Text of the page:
We fancied starting the day with a walk so we returned to Virginia Lake and immediately solved the mystery of the blue sleeping ducks – they were in fact decoy ducks …. and there were several of them dotted around the lake (seems obvious when you see real ducks perched on top of them!). We have absolutely no idea why they have them … there are plenty of birds there … and they follow you everywhere!

We enjoyed the lake walk and then visited the aviary and the Winter Gardens before heading to the Funky Duck cafe for lunch.

Now, there was lots of talk about a cyclone possibly hitting the area, so we ventured around the streets with caution, respecting the increasingly forceful winds – I had read somewhere that if you’re caught unawares in a cyclone you should lie flat out on the ground … so I was fully prepared!! We visited some local places of interest including the glassworks, a ceramics gallery and local museum (mostly focusing on the old paddle steamer that was recovered from the bottom of the river after 40 years and restored to full working use).

Despite the high winds we continued with our exploration of the area, continuing on by car to the botanical gardens – funnily enough we were the only ones in the gardens!! Huge gusts by this time, felt like the trees might uproot at any minute (think I’ve watched too many films!). Some particularly interesting varieties of fir trees – some to support the hair growth!!

… and on we continued … and on the winds blew … but we headed to the beach for a quick look. An interesting amount of driftwood – obviously not many wood carvers in the area!

While Kaye and I walked and admired the beach, the boys discovered the ‘children’s’ park and proceeded to hog the zip line!!

We were close to being blown off our feet by this time … so we thought it best to get back in the car and drive back to safety … as we were leaving the car park we spotted this sign …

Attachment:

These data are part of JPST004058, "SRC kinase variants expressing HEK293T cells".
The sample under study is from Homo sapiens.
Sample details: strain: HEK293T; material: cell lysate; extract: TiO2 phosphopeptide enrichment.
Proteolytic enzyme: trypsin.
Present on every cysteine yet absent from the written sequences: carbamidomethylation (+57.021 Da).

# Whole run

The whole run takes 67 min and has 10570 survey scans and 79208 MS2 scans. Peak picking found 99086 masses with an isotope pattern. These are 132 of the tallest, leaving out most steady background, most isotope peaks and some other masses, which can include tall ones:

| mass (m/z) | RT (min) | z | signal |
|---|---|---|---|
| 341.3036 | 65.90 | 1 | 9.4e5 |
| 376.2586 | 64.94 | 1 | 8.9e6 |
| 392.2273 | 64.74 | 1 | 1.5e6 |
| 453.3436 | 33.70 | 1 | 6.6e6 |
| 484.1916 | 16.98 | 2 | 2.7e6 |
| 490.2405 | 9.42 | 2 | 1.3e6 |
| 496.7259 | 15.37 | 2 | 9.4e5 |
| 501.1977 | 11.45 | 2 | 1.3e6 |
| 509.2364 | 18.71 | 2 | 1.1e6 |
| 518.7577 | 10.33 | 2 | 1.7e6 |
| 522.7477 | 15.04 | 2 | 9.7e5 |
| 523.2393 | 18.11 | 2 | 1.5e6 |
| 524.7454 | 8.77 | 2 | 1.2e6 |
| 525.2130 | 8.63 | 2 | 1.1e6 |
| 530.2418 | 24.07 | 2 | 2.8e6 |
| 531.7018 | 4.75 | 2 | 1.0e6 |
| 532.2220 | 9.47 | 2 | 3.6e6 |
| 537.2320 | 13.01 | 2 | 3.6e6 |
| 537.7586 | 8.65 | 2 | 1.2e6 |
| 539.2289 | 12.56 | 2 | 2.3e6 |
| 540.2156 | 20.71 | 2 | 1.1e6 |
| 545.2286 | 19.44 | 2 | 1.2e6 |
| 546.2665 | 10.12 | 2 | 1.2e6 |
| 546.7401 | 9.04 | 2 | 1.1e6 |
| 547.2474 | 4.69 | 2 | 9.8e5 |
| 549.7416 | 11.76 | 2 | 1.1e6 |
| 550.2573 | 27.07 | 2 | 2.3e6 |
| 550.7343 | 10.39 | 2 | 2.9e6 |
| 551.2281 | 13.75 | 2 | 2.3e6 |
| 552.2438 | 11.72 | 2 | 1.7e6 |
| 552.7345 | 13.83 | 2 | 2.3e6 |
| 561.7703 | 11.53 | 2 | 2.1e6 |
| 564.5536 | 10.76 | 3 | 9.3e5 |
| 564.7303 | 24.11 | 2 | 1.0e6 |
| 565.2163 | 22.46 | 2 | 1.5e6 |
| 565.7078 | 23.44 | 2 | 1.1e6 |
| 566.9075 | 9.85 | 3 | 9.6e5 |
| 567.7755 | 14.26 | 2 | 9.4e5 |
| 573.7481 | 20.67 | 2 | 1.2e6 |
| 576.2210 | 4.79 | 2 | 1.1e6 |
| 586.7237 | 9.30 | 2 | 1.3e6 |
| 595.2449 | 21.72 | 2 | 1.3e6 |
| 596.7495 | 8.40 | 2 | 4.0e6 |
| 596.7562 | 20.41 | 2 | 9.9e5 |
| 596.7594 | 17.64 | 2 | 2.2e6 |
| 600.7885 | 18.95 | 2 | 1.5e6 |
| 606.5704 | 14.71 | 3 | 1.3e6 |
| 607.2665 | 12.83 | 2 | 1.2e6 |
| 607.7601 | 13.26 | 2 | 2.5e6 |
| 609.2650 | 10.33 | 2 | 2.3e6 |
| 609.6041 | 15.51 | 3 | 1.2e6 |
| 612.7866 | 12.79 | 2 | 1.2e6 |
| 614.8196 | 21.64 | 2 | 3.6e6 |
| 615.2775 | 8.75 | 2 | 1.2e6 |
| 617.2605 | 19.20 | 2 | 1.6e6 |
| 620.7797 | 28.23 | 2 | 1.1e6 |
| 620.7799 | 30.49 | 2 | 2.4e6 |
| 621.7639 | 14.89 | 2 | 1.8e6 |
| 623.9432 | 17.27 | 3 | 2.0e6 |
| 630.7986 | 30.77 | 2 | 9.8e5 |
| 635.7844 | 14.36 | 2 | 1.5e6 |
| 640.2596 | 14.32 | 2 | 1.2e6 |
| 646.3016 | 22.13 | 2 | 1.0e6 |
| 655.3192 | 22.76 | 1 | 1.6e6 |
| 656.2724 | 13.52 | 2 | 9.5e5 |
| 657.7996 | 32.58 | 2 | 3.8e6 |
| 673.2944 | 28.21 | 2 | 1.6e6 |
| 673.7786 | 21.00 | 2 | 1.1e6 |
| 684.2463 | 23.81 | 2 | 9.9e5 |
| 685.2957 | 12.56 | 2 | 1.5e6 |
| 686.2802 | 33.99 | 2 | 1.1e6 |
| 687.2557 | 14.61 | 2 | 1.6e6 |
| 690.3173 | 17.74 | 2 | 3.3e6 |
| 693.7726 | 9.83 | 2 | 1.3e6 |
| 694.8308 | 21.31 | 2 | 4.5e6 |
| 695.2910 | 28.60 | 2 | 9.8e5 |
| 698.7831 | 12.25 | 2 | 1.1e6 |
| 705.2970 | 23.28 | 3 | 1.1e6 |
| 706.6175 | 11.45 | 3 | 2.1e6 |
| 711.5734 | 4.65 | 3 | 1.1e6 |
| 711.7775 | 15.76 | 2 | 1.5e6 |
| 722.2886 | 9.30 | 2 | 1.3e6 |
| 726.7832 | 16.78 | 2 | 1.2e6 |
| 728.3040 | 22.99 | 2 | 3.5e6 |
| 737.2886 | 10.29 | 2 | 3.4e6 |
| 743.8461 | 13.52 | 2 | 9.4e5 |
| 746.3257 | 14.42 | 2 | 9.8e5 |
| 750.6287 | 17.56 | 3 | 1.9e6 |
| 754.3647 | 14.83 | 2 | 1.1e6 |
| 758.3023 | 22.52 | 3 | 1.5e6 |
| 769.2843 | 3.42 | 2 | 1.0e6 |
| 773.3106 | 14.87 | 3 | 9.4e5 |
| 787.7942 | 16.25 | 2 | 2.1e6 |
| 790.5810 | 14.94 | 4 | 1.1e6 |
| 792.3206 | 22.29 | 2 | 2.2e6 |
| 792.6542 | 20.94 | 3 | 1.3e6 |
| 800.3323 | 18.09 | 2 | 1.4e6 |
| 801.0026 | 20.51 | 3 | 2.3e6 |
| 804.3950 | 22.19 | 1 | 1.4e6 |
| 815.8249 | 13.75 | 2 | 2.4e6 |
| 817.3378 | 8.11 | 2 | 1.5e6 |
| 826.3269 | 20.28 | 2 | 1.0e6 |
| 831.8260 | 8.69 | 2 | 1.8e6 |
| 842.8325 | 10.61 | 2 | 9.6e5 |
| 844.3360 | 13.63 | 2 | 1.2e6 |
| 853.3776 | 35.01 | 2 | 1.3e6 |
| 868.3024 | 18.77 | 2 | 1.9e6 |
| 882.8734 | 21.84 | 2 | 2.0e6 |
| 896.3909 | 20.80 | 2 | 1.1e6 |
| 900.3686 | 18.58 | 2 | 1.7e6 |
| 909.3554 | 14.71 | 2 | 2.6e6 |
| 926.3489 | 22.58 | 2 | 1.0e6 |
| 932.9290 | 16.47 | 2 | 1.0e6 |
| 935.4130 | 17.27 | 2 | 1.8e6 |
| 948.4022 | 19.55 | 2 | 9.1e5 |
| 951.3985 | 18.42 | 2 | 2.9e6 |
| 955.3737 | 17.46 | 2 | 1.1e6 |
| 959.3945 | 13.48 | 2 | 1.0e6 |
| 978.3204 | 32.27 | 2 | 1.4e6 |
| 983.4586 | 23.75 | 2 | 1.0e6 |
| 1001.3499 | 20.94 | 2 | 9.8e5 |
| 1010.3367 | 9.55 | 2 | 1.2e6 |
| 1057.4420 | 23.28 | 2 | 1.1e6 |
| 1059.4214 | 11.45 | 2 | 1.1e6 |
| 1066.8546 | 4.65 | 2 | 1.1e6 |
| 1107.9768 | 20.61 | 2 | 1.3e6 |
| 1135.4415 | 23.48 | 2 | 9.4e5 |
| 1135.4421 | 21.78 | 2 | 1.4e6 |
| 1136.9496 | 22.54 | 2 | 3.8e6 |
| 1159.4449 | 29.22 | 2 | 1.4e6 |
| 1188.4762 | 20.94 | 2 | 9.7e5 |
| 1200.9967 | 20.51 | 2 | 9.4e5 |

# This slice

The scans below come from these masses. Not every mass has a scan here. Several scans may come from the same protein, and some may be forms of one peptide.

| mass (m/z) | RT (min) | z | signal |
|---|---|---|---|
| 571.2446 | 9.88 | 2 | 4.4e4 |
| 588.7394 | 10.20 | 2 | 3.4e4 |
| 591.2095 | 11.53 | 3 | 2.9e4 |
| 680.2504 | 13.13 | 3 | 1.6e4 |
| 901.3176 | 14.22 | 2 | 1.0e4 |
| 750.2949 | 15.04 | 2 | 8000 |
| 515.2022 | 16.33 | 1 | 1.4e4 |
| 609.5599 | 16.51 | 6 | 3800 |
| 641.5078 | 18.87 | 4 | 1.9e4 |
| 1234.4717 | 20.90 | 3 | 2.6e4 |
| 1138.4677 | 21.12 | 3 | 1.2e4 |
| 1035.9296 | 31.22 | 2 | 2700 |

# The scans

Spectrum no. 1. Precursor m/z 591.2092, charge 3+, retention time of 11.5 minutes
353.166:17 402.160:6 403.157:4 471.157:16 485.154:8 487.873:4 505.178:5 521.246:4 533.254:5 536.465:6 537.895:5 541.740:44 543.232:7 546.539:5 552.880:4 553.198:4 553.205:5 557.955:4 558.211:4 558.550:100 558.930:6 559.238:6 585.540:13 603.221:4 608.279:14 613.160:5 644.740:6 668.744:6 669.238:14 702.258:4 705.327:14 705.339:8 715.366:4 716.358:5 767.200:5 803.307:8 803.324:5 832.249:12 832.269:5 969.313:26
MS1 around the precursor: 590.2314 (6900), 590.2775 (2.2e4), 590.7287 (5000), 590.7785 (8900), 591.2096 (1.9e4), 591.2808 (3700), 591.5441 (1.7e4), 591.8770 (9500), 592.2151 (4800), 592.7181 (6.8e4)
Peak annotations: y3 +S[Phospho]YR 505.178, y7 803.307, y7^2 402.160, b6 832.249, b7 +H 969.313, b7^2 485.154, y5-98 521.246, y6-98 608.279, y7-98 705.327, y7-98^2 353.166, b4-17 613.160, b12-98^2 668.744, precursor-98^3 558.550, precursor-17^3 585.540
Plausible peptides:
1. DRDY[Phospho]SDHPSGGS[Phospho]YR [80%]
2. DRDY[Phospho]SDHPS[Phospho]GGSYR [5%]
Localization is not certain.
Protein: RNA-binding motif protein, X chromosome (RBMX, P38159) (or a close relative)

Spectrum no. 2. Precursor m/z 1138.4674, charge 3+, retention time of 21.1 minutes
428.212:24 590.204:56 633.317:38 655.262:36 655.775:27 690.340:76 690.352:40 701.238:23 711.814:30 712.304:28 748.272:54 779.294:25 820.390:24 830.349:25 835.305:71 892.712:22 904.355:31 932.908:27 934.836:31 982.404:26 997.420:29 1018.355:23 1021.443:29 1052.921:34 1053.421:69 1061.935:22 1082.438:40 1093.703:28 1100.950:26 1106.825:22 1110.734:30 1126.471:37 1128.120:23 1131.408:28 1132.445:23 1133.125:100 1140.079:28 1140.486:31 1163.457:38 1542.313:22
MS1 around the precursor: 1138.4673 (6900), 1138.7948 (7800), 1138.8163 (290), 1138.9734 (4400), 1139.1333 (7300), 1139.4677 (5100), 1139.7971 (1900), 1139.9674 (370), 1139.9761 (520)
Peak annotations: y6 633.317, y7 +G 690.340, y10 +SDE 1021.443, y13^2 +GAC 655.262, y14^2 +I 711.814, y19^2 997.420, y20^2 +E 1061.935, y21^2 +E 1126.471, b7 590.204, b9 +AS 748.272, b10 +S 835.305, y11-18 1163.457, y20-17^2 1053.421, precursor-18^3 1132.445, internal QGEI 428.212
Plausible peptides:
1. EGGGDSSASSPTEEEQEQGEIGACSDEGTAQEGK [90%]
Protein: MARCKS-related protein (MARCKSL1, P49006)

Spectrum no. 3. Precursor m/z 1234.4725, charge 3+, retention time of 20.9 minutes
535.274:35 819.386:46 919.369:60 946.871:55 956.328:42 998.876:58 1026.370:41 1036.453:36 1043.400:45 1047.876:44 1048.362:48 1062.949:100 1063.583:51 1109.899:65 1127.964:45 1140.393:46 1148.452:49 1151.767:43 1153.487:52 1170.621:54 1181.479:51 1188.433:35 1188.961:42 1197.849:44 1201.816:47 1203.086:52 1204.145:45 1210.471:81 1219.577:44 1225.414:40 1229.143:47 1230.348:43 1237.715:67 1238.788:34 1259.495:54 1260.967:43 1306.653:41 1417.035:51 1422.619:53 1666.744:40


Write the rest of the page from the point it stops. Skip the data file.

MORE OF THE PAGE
A quick freshen up and out again for the evening … the taxi driver thought we were very brave going out in these conditions – she said everyone else had boarded up for the night … in case Cyclone Rita hit town!! We live life on the edge!! Another of my beautiful sisters’ namesakes tonight – we ate in a restaurant called Carolines – lovely meal but unfortunately we were plagued by flies – the waitress had an interesting response to Steve’s mention of it … “Oh, I know ….”

Wednesday 21st February 2018

We ‘survived the storm’ – Cyclone Rita hit the South Island and some of the east coast of the North Island … but missed our little city. So this morning’s plan was a cruise aboard the Waimarie Paddle Steamer which was built in 1899 and had an incredible history. In 1952 she sunk to the bottom of the river and was salvaged some 40 years later, using local skills, knowledge and dedication – a real community project. She is beautiful. On 1st January 2000 she was relaunched and spent the whole day taking the local community in batches up and down the Whanganui River in true party style. She is run now mostly by volunteers and the pride shines through them.

So, up and down the river we went in ‘old style’ – listening to the Captain’s old-fashioned instructions to his crew, watching the poor chap in the engine room, feeding the coal into the furnace and listening to the friendly tones of ‘Norm’ as he provided commentary.

Dodged around town the rest of the day – lunching, walking, war memorials, sports grounds, a bit of shopping …. dodging rain storms ☔️ .

So, this was our last stop in New Zealand, back to Auckland airport tomorrow and flying back to Melbourne. It has been an amazing country to visit – I would HIGHLY recommend it. Happy to offer any advice on where to go and how long to go for … what to miss and what not to miss … please everybody add it to your list!! 😊